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Cedar Creek & Richland-Chambers Crappie
Listen up as local experts tell where and how the slabs are coming aboard at these prime Northeast Texas crappie lakes.(February 2008).

Photo courtesy of Adam Simmons.

February can be a miserable time for outdoorsmen in Texas. Deer season is long since over for most hunters, and rifles have been oiled and stowed for another eight months. The only waterfowl hunting available is the snow goose season. Many fishing rods haven’t seen the light of day since late October.

Besides that, it’s miserable outside, and nobody wants to sit idle watching water freeze in the eyes of his rods. The closest many sportsmen get to the great outdoors is watching hunting shows and thumbing through last year’s hunting catalogs while eating Cheetos.

If anglers only knew how many crappie were out there, ready to impale themselves on sharp hooks, the water would be covered in boats!


 
 

I don’t envy those who live in the concrete jungle of the Dallas/Fort Worth Metroplex. Battling millions of people who don’t know how to drive to get to work each day is not an enviable chore. However, living in close proximity to others does have one advantage. In order to ensure that all your neighbors can flush their toilets and water their yards, an incredible amount of water is required to be stored in local reservoirs.

While those lakes provide the water needed to sustain day-to-day activities, they also are chockfull of fish, providing anglers with local fishing opportunities. With all this water available, deciding where to fish can be a difficult decision, but Cedar Creek and Richland-Chambers lakes should be at the top of every crappie angler’s list of hotspots.

Cedar Creek Reservoir rests almost directly in the shadow of downtown Dallas and is a favorite destination for many anglers. But as Guy Skinner, a fishing instructor and guide on Cedar Creek (acrappieguy.com214-886-7752), admits, “February is the worst month for catching crappie.”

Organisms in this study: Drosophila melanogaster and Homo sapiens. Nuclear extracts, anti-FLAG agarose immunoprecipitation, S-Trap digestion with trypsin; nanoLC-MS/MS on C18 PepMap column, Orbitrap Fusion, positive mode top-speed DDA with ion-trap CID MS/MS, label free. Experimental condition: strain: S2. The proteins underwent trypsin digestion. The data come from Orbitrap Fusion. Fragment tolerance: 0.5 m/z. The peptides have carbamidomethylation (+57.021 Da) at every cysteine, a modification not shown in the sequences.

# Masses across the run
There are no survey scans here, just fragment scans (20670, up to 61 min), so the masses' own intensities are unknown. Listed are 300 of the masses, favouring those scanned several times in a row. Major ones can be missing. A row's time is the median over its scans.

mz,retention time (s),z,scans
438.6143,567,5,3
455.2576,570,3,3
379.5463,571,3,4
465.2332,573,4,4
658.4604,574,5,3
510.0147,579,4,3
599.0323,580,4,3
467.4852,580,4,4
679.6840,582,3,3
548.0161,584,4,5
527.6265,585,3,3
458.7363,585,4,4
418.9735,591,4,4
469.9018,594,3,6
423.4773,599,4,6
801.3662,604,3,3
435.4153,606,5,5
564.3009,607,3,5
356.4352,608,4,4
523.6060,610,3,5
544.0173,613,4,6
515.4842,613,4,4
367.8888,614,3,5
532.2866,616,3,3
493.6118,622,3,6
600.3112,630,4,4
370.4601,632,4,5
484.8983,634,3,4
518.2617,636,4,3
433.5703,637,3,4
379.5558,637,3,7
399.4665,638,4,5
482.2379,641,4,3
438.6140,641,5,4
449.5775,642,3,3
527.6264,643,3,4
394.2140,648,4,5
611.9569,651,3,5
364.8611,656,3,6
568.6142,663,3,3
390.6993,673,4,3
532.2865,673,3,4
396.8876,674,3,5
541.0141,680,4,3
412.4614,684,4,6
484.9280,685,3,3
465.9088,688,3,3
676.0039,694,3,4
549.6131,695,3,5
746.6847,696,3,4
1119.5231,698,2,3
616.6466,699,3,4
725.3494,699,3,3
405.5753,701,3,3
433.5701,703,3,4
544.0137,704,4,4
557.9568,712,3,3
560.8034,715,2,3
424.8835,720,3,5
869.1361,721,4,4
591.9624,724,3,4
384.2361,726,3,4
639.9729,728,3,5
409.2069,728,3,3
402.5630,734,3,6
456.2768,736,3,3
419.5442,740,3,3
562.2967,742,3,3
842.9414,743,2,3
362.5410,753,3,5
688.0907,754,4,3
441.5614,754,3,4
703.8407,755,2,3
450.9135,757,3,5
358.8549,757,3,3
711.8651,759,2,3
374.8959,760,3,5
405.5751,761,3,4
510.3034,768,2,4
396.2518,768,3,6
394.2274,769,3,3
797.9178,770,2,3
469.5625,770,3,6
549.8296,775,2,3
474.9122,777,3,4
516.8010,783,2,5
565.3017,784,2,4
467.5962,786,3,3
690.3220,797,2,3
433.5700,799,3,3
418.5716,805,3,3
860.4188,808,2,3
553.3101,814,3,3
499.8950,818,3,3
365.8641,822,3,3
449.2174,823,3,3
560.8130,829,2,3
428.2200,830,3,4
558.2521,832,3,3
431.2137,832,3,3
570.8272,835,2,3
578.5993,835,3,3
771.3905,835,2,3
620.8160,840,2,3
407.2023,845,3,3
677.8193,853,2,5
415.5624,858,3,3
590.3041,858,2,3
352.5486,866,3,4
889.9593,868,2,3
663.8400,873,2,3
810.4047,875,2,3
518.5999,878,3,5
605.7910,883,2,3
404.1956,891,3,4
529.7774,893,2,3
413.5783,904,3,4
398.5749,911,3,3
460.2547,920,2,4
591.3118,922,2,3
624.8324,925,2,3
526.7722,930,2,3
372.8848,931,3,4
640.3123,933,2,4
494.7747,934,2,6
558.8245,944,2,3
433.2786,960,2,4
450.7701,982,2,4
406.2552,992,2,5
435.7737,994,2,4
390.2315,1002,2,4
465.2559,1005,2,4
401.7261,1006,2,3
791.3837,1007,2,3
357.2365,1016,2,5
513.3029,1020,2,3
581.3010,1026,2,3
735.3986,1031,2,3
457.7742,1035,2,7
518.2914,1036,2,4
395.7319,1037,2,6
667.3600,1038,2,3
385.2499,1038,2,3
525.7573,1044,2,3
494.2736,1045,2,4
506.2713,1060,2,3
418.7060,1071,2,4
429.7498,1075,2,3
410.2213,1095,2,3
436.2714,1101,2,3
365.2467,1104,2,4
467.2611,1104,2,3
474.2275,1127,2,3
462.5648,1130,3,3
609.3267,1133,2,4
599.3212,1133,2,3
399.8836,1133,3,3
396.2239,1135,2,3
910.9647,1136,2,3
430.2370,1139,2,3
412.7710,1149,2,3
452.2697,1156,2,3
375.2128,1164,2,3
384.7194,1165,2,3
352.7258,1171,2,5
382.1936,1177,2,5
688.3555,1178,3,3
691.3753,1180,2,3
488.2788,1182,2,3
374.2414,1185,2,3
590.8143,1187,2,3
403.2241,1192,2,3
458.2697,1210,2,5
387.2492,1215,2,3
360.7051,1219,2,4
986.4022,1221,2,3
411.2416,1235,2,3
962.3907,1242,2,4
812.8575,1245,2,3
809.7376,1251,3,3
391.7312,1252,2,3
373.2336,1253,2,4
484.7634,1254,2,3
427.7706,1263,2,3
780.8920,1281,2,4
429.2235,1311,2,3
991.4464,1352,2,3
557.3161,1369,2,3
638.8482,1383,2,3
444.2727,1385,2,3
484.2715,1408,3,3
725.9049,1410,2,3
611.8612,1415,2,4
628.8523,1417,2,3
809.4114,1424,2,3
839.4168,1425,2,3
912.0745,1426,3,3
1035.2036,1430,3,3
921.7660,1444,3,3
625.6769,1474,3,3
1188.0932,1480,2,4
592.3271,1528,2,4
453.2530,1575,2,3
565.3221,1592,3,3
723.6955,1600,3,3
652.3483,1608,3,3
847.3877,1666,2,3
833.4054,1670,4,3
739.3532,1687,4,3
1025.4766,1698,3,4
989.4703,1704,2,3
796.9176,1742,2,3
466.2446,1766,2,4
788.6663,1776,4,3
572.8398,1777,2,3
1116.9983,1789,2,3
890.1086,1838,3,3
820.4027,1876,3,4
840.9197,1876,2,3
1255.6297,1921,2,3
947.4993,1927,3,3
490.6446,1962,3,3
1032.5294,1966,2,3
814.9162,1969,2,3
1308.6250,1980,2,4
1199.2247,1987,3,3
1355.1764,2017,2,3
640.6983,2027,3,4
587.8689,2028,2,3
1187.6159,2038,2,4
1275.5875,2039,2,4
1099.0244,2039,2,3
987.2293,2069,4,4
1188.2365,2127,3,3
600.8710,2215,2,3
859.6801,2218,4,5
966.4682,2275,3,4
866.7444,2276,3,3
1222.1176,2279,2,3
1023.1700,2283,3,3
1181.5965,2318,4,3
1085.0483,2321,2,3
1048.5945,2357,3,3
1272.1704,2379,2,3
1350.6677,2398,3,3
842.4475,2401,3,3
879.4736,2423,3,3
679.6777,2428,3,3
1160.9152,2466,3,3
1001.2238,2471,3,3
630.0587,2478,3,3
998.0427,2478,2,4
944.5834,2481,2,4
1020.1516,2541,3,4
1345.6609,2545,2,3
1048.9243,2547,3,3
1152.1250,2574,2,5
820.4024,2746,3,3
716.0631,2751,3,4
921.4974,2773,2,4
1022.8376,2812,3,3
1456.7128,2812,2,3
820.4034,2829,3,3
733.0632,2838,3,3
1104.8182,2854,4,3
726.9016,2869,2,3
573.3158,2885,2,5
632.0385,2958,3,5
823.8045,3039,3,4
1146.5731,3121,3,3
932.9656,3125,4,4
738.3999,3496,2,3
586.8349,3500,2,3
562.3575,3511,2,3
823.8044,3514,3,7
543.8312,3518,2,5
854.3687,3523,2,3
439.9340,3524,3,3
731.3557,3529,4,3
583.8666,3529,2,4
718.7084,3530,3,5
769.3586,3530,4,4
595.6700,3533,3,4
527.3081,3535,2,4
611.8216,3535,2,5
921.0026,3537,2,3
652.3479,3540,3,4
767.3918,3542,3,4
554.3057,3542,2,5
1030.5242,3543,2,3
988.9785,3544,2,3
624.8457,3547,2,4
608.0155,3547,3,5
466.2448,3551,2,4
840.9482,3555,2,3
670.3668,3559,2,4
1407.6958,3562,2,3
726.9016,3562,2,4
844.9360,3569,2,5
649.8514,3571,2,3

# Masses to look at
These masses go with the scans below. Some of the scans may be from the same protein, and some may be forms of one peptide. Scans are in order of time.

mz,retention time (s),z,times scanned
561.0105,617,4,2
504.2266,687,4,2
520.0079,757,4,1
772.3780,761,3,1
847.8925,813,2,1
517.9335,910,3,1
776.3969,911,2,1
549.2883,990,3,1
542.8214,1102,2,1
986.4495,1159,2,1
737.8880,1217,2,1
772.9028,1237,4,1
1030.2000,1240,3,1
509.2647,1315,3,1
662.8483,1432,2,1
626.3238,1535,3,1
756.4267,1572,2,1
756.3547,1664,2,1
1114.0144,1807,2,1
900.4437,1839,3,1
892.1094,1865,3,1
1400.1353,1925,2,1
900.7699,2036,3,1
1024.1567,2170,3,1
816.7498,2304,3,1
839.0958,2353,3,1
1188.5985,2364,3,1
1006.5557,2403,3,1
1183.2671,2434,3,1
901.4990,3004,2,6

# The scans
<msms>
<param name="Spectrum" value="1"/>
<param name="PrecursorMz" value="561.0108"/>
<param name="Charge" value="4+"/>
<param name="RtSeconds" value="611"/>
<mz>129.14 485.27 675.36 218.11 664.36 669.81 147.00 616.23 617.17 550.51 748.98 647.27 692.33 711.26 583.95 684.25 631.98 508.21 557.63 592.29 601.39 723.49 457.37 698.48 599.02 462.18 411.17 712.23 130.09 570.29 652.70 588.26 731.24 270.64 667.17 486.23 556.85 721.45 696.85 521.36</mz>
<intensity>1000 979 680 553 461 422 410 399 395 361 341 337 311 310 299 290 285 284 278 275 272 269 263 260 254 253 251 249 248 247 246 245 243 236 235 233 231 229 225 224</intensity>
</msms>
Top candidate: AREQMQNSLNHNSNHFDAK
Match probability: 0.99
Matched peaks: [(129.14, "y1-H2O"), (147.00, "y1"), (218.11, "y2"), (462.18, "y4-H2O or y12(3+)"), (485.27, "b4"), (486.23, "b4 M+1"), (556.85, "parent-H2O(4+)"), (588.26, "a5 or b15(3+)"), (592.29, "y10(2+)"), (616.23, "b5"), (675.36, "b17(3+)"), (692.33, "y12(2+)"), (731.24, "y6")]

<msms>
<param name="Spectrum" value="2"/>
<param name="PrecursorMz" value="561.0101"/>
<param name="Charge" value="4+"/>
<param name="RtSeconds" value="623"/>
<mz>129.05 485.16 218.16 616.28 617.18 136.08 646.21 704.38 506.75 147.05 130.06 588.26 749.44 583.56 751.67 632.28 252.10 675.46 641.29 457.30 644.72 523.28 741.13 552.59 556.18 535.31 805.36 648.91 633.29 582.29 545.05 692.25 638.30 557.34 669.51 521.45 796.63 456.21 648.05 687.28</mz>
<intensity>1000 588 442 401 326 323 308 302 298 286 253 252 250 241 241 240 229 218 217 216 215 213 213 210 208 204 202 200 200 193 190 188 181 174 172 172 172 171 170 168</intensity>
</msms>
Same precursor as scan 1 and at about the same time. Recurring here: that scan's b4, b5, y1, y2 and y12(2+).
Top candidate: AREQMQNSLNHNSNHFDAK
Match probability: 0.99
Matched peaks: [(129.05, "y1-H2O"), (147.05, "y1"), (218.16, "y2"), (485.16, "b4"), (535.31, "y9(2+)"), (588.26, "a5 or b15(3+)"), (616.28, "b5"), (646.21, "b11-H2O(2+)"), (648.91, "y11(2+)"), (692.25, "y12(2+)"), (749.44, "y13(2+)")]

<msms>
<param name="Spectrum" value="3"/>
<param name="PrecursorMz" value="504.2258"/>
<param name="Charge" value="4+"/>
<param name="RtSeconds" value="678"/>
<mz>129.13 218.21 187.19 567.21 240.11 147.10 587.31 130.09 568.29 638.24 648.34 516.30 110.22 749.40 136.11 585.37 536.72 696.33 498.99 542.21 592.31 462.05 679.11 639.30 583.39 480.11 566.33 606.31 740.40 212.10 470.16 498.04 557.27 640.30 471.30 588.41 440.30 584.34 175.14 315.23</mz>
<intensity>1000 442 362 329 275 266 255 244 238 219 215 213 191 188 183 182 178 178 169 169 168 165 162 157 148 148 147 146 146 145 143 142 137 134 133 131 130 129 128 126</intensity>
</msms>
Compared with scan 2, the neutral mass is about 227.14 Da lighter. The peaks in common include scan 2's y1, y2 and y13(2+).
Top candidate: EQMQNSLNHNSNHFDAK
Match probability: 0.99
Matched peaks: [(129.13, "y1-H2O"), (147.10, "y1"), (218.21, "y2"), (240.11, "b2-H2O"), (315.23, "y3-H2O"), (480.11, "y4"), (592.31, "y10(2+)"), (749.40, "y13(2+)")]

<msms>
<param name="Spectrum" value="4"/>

When the men who make a living catching fish say it is tough, you can take it to the bank. Even in this difficult month, Guy has to be able to put clients on fish, so knowing the migratory patterns of the resident crappie is essential to his success.

At Cedar Creek in February, Guy pointed out, “the crappie aren’t relating to any structure; they are relating to the schools of shad. If you find the shad you’ll find the crappie.” Not fishing structure might seem wrong to most crappie anglers -- but if you try to jig a brushpile on Cedar Creek in February, be prepared to go home empty-handed.

From December through February, the large schools of shad move deep and the crappie follow them, suspending in open water. Instead of using your electronics to scour the bottom for structure, use them to find the schools of shad moving throughout the lake and key on the baitfish. Just below the shad will be large schools of feeding crappie.

At this time of year, most Cedar Creek crappie are on the same feeding pattern, and at the same depth throughout the lake. Very rarely will you find a few fish in shallow water and the others still hanging deep.

“If you find one school of shad at 25 feet deep with crappie beneath them,” Guy advised, “then you can go just about anywhere on the lake and if you mark shad at 25 feet, then they will have crappie beneath them.”

After finding the fish, Guy uses a technique known as strolling to put them in the boat. Strolling is simply slow trolling with multiple rods out at the same depth. The presentation keeps the bait in the strike zone for a longer period of time while still covering more water than a vertical presentation over a brushpile. The key in strolling is going slow. If you think you are going slow enough, slow down just a little more. Even then you probably are still trolling too fast.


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